She won’t read your fortune like a psychic might, but 29-year-old Skye Marinda will guide you through a tarot reading to try to find clarity in the present. A self-described “tarot coach” who lives near Capitol Hill in D.C., Marinda began reading tarot decks on her own five years ago and hoped to start publicly reading for others in early 2020.
“I did one event in person at a bar in D.C., and I was like, ‘This is fun, I should keep doing this,’ ” she said. “Two weeks later, everything shut down.”
With public readings no longer possible, she transitioned online where she does readings over Zoom, becoming part of a pandemic boomlet of interest in tarot. A new generation is embracing the 78-card decks thanks to postings from influencers on visual platforms like Instagram and TikTok and unboxing videos on sites like Twitch and YouTube.
For some, it has become a kind of vocabulary for people to talk about themselves or their feelings, said Tara Isabella Burton, author of the book “Strange Rites: New Religions for a Godless World.” It’s part of a wider trend of younger Americans mixing and matching different forms of spiritual or religious practices with one another.
“Tarot is a highly visual creative product that fits into the ecosystem of the Internet very well,” she added. “You have the Internet, attention economy, personal algorithm, done alone or over Zoom. It’s the perfect phenomenon.”
Marinda, who considers herself spiritual but not religious, is part of a cohort of tarot users who are not turning to the cards for divination, or the practice of seeking knowledge of the future. Before she starts a reading, she always prepares people by saying she can’t predict the future.
“More people are now more interested in it for the self-reflection or space to get validation and clarity versus hearing, ‘You’re going to meet a guy in three months,’ ” she said. “Tarot is great for anxiety. While you may not be predicting the future, you can slow down and shuffle and look at pretty pictures and say, ‘Oh yeah, I’m overthinking this.’ ”
Tarot has no singular owner or perspective on how to use it, and its modern iterations are diverse; some people use it in psychotherapy, life coaching and yoga studios. For many, tarot cards are used as a tool for self-care and for guidance on what’s going on in various aspects of someone’s life, from love interests and personal finances, to career paths and other goals.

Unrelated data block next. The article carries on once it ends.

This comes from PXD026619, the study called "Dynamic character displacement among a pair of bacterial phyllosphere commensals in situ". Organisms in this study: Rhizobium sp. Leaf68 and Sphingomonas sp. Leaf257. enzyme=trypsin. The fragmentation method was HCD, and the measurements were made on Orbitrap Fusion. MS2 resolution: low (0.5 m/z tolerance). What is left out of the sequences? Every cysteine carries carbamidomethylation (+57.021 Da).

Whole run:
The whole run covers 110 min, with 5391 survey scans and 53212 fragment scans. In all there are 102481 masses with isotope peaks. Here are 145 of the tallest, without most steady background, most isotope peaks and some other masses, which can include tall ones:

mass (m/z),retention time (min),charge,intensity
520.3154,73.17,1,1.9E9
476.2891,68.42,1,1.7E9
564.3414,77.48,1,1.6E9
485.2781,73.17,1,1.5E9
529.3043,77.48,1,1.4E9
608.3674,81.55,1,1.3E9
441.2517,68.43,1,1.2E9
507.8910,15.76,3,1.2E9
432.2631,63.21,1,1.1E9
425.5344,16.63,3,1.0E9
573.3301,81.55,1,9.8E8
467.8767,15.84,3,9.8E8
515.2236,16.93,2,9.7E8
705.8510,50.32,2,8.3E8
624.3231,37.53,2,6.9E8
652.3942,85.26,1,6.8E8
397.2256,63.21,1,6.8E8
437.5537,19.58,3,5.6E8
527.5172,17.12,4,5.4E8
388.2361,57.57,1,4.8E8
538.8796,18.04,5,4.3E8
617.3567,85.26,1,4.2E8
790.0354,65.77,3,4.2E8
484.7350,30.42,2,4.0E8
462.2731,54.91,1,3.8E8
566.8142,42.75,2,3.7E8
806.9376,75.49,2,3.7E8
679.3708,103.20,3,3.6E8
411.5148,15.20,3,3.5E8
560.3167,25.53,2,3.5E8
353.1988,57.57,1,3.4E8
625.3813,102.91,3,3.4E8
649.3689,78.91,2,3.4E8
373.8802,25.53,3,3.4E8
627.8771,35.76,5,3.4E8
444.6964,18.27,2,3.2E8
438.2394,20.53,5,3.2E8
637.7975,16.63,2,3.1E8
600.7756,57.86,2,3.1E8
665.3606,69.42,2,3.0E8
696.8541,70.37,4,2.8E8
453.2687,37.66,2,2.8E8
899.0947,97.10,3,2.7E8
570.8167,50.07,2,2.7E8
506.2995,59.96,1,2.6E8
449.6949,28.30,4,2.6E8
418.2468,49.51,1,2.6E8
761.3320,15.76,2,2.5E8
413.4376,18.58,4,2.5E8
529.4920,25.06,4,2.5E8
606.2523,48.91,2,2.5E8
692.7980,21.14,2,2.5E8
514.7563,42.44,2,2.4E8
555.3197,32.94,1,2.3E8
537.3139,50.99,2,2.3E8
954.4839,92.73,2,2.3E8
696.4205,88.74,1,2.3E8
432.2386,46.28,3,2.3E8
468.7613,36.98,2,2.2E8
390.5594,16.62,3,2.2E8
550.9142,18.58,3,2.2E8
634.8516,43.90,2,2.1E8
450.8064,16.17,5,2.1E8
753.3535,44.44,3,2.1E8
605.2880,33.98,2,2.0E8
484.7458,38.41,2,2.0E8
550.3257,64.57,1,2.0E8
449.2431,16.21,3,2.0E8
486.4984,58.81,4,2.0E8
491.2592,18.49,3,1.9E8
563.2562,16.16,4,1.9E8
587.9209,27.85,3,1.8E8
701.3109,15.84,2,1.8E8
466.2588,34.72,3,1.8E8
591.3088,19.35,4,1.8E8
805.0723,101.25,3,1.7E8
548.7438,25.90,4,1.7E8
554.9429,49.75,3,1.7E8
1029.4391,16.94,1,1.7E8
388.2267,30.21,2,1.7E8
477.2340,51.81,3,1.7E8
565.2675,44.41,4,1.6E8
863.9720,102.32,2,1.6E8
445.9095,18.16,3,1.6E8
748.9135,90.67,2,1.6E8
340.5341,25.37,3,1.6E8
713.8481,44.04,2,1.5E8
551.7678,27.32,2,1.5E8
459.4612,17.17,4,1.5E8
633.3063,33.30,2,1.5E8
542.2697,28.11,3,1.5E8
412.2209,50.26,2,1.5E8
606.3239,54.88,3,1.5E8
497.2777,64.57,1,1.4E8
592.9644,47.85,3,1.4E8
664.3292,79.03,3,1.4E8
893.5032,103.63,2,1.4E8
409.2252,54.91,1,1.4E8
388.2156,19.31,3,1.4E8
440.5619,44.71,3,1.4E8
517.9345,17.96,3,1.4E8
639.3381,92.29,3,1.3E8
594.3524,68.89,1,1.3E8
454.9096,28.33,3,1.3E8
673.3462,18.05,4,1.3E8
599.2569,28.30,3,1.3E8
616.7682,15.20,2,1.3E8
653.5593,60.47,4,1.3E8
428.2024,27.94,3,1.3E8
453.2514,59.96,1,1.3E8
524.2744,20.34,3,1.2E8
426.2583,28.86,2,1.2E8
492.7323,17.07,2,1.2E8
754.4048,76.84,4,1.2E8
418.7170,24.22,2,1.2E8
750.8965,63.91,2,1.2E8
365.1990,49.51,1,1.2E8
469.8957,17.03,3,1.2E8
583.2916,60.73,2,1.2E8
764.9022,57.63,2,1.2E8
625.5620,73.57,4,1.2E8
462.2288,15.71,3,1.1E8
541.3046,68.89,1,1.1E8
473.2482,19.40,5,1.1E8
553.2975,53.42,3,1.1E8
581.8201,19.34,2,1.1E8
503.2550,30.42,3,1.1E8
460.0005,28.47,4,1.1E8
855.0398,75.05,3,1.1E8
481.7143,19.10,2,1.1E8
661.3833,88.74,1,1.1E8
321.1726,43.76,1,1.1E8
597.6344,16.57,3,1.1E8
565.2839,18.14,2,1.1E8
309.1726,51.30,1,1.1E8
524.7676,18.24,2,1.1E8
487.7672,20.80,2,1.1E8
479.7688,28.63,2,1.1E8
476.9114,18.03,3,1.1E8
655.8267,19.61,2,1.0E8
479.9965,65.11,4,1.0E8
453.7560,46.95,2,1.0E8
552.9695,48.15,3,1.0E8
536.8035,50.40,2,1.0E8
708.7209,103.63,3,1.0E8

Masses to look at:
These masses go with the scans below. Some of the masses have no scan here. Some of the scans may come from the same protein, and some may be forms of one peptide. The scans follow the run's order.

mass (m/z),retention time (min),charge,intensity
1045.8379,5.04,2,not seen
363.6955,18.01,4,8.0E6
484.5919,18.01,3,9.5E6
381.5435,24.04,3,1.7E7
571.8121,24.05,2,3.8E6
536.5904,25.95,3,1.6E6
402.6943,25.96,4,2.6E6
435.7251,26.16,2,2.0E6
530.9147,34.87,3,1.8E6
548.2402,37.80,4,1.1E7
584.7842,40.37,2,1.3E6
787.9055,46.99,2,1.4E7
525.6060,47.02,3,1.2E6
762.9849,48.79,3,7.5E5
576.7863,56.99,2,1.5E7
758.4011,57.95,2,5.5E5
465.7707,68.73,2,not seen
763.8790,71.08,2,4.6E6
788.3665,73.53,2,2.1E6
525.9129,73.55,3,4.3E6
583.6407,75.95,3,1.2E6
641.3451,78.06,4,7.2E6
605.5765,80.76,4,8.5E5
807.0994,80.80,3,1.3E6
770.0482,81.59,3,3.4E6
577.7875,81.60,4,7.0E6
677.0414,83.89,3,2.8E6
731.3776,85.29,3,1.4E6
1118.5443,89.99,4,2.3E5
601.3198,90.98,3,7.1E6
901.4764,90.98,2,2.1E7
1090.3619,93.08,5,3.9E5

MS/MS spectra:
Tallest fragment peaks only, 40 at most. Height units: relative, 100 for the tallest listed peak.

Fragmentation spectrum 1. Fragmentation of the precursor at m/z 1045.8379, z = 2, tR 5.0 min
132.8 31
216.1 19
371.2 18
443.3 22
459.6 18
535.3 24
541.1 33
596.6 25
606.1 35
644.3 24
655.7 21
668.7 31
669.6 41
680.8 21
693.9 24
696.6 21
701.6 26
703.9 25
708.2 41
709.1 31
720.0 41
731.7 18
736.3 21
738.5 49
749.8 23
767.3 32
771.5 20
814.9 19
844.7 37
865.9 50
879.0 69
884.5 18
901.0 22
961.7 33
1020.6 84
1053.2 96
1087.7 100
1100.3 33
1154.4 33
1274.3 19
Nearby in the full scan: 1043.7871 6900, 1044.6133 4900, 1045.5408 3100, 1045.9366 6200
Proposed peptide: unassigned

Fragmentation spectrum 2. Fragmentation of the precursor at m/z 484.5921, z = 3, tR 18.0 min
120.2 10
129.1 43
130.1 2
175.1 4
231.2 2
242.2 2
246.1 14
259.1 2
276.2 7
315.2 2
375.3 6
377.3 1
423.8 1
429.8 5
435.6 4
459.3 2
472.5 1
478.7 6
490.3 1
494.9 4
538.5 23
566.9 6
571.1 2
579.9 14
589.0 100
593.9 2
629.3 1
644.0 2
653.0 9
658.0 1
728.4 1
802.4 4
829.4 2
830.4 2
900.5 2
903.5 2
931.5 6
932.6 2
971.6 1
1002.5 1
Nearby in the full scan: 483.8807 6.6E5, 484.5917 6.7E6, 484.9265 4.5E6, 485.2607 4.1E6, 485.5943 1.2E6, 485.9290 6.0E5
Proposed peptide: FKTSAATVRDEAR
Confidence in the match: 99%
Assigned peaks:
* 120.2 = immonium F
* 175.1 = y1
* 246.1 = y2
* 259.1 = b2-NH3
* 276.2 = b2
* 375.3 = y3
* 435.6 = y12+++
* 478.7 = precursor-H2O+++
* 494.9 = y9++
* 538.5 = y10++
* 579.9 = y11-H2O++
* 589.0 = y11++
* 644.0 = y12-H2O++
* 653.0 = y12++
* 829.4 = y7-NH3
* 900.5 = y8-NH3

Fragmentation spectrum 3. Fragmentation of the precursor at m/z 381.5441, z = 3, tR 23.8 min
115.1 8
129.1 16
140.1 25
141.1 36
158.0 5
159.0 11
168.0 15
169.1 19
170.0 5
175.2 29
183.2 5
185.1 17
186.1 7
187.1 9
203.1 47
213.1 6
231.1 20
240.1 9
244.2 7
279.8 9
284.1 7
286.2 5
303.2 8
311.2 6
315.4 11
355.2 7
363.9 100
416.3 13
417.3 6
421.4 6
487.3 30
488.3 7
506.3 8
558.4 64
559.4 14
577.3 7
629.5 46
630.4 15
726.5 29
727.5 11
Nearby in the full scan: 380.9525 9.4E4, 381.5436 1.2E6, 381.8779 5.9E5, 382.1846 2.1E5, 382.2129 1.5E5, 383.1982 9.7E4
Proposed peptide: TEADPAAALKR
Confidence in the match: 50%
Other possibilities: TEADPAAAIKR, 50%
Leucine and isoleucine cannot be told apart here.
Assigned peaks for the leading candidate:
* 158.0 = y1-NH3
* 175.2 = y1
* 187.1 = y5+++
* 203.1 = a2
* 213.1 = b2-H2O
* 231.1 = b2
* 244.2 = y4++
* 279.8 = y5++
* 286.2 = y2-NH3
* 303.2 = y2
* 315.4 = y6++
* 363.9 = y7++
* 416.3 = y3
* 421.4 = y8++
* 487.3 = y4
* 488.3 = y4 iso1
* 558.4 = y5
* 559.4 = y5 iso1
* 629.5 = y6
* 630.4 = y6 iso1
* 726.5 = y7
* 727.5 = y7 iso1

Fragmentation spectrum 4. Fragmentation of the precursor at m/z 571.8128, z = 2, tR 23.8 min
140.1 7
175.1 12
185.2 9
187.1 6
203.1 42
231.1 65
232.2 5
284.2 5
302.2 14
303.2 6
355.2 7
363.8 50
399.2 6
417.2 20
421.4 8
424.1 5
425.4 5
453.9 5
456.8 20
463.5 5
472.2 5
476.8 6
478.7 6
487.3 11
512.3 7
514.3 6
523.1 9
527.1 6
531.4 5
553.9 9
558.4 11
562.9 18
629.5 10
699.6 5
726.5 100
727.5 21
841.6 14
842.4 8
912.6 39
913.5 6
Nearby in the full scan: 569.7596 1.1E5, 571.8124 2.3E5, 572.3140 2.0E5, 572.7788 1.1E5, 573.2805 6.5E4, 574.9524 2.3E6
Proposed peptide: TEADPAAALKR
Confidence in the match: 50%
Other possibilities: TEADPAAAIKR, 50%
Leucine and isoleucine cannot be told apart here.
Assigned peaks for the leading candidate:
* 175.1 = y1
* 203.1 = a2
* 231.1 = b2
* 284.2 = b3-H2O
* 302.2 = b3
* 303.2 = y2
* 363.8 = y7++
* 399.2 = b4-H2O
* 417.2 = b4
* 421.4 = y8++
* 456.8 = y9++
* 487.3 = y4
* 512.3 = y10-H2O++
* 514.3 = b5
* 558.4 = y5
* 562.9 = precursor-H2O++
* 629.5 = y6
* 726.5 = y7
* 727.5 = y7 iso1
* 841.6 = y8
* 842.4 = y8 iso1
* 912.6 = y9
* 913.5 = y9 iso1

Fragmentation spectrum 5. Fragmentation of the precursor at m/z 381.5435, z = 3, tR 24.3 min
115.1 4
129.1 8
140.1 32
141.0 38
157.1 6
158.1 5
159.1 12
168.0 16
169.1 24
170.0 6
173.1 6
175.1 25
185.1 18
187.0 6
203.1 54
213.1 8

Brittany Muller, an Austin-based stay-at-home mom who is working on a book about a Christian interpretation of tarot said she got into tarot about six years ago through friends. Muller, 31, had grown up in the Catholic Church but after leaving it, she missed the rituals of organized religion, like prayer. So she got her own deck to pull a card every day.
“It became a nice ritual that replaced what that I got from religion,” she said. “Then it turned into its own kind of prayer. During the pandemic, tarot felt like another ritual I could perform at home that seemed prayerful and steady during a time when nothing felt steady.”
Muller said that because she doesn’t use the cards as a form of fortune telling, she believes they can still be used in line with [Catholic] church teaching. Every morning, she goes through prayer and scripture readings for the day, and then she pulls a card from the Rider-Waite deck.
[TBC: "“When thou art come into the land which the Lord thy God giveth thee, thou shalt not learn to do according to the abominations of those nations. There shall not be found among you any one who maketh his son or his daughter to pass through the fire, or who useth divination, or an observer of times, or an enchanter, or a witch, or a charmer, or a consulter with familiar spirits, or a wizard, or a necromancer. For all who do these things are an abomination unto the Lord, and because of these abominations the Lord thy God doth drive them out from before thee."]